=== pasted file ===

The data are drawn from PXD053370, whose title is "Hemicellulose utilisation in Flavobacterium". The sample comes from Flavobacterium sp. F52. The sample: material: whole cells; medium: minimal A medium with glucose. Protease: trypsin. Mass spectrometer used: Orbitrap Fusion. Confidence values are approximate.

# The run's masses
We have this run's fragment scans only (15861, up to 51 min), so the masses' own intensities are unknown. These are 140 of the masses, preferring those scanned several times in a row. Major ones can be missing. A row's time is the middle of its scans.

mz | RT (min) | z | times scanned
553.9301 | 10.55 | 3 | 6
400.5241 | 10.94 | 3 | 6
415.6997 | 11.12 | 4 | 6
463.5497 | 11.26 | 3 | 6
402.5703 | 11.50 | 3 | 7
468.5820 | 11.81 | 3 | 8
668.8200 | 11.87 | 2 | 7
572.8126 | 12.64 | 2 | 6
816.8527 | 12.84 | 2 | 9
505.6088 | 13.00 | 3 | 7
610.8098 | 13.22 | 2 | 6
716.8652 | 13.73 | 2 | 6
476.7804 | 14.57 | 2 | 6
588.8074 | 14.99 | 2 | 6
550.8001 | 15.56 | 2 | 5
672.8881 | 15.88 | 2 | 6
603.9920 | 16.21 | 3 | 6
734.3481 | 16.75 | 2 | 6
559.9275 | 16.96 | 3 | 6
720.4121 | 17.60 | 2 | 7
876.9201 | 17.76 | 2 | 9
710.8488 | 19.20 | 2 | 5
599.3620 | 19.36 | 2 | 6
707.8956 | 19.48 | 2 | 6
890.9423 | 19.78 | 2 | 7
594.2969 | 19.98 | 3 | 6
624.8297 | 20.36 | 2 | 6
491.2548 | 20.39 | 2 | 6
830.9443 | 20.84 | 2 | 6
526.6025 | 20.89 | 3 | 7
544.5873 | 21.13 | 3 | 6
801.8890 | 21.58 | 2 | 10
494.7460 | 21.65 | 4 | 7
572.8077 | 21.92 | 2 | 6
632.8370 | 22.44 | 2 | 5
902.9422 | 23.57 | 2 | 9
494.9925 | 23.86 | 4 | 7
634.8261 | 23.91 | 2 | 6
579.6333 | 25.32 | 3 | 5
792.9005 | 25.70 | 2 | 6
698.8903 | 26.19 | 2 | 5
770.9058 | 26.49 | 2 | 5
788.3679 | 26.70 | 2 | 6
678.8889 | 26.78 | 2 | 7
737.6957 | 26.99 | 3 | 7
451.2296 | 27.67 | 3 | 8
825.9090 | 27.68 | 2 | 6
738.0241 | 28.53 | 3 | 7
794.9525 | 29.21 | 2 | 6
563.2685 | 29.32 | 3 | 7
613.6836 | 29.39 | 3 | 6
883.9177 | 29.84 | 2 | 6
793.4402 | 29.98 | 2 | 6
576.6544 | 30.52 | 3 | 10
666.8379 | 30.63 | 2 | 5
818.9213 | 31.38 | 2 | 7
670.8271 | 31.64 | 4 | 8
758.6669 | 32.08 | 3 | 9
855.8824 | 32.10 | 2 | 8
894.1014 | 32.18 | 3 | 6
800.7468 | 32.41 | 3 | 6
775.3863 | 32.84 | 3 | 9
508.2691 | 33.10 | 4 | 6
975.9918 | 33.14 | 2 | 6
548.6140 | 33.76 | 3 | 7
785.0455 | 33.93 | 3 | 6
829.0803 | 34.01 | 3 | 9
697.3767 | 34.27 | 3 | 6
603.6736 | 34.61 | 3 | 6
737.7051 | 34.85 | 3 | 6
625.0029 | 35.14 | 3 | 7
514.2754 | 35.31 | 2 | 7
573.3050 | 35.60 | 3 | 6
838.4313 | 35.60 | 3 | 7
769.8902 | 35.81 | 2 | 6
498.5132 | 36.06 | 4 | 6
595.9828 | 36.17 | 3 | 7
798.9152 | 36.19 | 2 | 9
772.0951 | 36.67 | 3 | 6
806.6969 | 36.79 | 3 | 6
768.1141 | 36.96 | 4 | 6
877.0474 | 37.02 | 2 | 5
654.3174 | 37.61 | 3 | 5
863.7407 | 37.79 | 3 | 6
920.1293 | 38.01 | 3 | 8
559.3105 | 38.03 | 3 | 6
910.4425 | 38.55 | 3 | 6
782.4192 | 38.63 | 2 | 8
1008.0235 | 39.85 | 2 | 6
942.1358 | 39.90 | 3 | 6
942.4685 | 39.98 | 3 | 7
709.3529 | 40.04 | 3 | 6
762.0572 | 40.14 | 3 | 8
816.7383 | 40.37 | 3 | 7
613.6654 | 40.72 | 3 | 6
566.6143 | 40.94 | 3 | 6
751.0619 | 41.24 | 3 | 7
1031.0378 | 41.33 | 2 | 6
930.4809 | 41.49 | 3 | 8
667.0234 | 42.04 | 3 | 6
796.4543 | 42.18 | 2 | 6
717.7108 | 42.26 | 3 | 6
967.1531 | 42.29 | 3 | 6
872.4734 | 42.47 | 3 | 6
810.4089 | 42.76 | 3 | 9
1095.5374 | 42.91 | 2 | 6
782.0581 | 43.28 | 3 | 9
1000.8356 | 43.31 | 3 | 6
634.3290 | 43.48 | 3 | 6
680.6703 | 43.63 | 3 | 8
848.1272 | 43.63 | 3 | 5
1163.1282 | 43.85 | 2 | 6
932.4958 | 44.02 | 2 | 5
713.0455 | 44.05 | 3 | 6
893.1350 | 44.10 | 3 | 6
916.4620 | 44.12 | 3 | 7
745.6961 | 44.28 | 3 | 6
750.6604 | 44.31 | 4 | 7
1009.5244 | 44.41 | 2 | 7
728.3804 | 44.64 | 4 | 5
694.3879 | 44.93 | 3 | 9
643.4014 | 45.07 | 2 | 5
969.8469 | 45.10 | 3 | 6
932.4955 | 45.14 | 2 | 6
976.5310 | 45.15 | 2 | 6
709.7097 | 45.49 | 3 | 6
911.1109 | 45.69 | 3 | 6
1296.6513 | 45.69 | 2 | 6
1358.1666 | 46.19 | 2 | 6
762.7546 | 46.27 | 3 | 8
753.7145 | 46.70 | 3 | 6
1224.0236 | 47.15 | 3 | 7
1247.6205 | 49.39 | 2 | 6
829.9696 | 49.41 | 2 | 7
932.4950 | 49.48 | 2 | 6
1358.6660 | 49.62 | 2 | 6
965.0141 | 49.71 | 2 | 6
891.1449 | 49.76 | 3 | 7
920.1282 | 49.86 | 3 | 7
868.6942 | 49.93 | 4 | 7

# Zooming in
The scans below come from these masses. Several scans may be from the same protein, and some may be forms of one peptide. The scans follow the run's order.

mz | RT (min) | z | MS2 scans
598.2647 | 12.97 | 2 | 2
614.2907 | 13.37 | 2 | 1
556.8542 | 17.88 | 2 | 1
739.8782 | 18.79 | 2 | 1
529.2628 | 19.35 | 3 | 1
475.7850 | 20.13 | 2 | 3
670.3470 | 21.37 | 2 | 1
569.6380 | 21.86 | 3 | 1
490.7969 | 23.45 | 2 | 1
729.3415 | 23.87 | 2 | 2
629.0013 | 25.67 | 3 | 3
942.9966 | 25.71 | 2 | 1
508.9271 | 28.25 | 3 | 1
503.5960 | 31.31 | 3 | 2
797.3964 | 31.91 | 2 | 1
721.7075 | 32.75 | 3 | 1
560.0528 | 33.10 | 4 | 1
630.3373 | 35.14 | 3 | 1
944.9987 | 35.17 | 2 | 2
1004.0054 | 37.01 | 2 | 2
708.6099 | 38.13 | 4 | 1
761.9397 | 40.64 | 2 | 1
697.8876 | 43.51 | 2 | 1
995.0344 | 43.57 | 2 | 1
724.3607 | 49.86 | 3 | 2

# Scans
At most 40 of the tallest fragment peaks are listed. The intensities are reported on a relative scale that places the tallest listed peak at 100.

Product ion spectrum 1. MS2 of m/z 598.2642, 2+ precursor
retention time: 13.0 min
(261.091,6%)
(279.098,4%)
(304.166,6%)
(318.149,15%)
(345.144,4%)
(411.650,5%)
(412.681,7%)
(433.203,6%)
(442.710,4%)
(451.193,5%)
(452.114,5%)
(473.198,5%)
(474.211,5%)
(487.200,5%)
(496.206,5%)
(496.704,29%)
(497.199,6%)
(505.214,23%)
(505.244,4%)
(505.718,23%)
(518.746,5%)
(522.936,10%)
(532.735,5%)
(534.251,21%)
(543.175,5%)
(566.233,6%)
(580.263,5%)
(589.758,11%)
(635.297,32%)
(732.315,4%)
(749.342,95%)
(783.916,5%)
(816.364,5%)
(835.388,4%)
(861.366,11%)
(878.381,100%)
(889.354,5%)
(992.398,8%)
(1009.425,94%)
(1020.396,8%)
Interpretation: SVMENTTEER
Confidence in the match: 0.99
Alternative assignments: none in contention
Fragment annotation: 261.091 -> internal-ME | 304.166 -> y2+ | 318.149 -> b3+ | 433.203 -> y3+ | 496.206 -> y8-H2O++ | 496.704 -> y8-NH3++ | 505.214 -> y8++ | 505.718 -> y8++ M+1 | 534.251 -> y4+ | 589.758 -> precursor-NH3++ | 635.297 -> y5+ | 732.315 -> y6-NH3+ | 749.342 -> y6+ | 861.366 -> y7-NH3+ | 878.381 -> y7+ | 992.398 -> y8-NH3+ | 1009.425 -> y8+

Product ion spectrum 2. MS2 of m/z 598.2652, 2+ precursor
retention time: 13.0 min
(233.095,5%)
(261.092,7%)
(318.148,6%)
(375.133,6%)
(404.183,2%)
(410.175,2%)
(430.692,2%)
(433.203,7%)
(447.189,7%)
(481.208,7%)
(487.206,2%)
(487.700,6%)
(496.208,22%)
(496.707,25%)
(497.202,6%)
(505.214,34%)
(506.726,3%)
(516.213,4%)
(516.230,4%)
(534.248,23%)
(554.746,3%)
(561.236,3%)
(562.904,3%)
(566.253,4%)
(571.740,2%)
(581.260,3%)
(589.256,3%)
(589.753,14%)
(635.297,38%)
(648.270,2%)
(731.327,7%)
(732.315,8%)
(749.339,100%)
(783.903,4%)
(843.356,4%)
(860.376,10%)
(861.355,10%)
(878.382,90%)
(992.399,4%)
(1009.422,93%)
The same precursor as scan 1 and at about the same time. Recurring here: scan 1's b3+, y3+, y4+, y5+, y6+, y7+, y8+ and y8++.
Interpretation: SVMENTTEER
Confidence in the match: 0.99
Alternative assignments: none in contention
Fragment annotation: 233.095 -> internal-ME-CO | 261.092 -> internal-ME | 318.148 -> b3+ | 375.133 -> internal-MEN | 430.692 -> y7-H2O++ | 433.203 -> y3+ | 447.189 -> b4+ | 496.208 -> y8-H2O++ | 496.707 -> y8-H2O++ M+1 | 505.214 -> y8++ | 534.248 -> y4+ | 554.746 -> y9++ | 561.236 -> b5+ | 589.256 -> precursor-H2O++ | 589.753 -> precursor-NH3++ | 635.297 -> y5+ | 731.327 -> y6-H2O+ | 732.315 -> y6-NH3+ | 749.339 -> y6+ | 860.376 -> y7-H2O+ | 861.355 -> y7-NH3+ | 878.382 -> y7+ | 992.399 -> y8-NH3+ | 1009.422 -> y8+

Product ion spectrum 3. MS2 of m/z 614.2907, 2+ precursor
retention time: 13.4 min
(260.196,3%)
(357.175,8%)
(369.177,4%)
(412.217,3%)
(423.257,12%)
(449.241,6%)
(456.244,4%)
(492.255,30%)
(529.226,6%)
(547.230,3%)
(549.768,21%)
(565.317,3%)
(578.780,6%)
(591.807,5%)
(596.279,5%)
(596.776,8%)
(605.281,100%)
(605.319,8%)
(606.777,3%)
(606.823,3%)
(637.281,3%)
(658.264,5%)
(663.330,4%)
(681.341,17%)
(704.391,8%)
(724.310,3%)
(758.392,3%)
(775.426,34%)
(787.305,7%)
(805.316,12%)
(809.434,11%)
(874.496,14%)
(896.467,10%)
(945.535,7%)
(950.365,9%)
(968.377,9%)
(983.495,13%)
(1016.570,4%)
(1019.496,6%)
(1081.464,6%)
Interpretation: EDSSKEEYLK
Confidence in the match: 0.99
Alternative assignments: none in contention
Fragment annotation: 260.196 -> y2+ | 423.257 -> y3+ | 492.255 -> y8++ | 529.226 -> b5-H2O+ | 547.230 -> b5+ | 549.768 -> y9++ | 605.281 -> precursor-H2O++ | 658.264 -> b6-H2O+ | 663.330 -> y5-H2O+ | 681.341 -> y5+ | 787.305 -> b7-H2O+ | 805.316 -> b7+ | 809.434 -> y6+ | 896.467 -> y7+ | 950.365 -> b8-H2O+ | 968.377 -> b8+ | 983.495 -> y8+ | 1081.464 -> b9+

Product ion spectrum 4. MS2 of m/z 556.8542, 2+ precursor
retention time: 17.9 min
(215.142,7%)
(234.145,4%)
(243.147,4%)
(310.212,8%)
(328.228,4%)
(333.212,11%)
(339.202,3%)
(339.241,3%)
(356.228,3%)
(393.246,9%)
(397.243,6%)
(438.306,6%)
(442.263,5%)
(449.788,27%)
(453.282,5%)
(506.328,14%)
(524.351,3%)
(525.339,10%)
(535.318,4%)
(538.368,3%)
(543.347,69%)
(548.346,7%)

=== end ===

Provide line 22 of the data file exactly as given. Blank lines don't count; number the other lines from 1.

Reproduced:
734.3481 | 16.75 | 2 | 6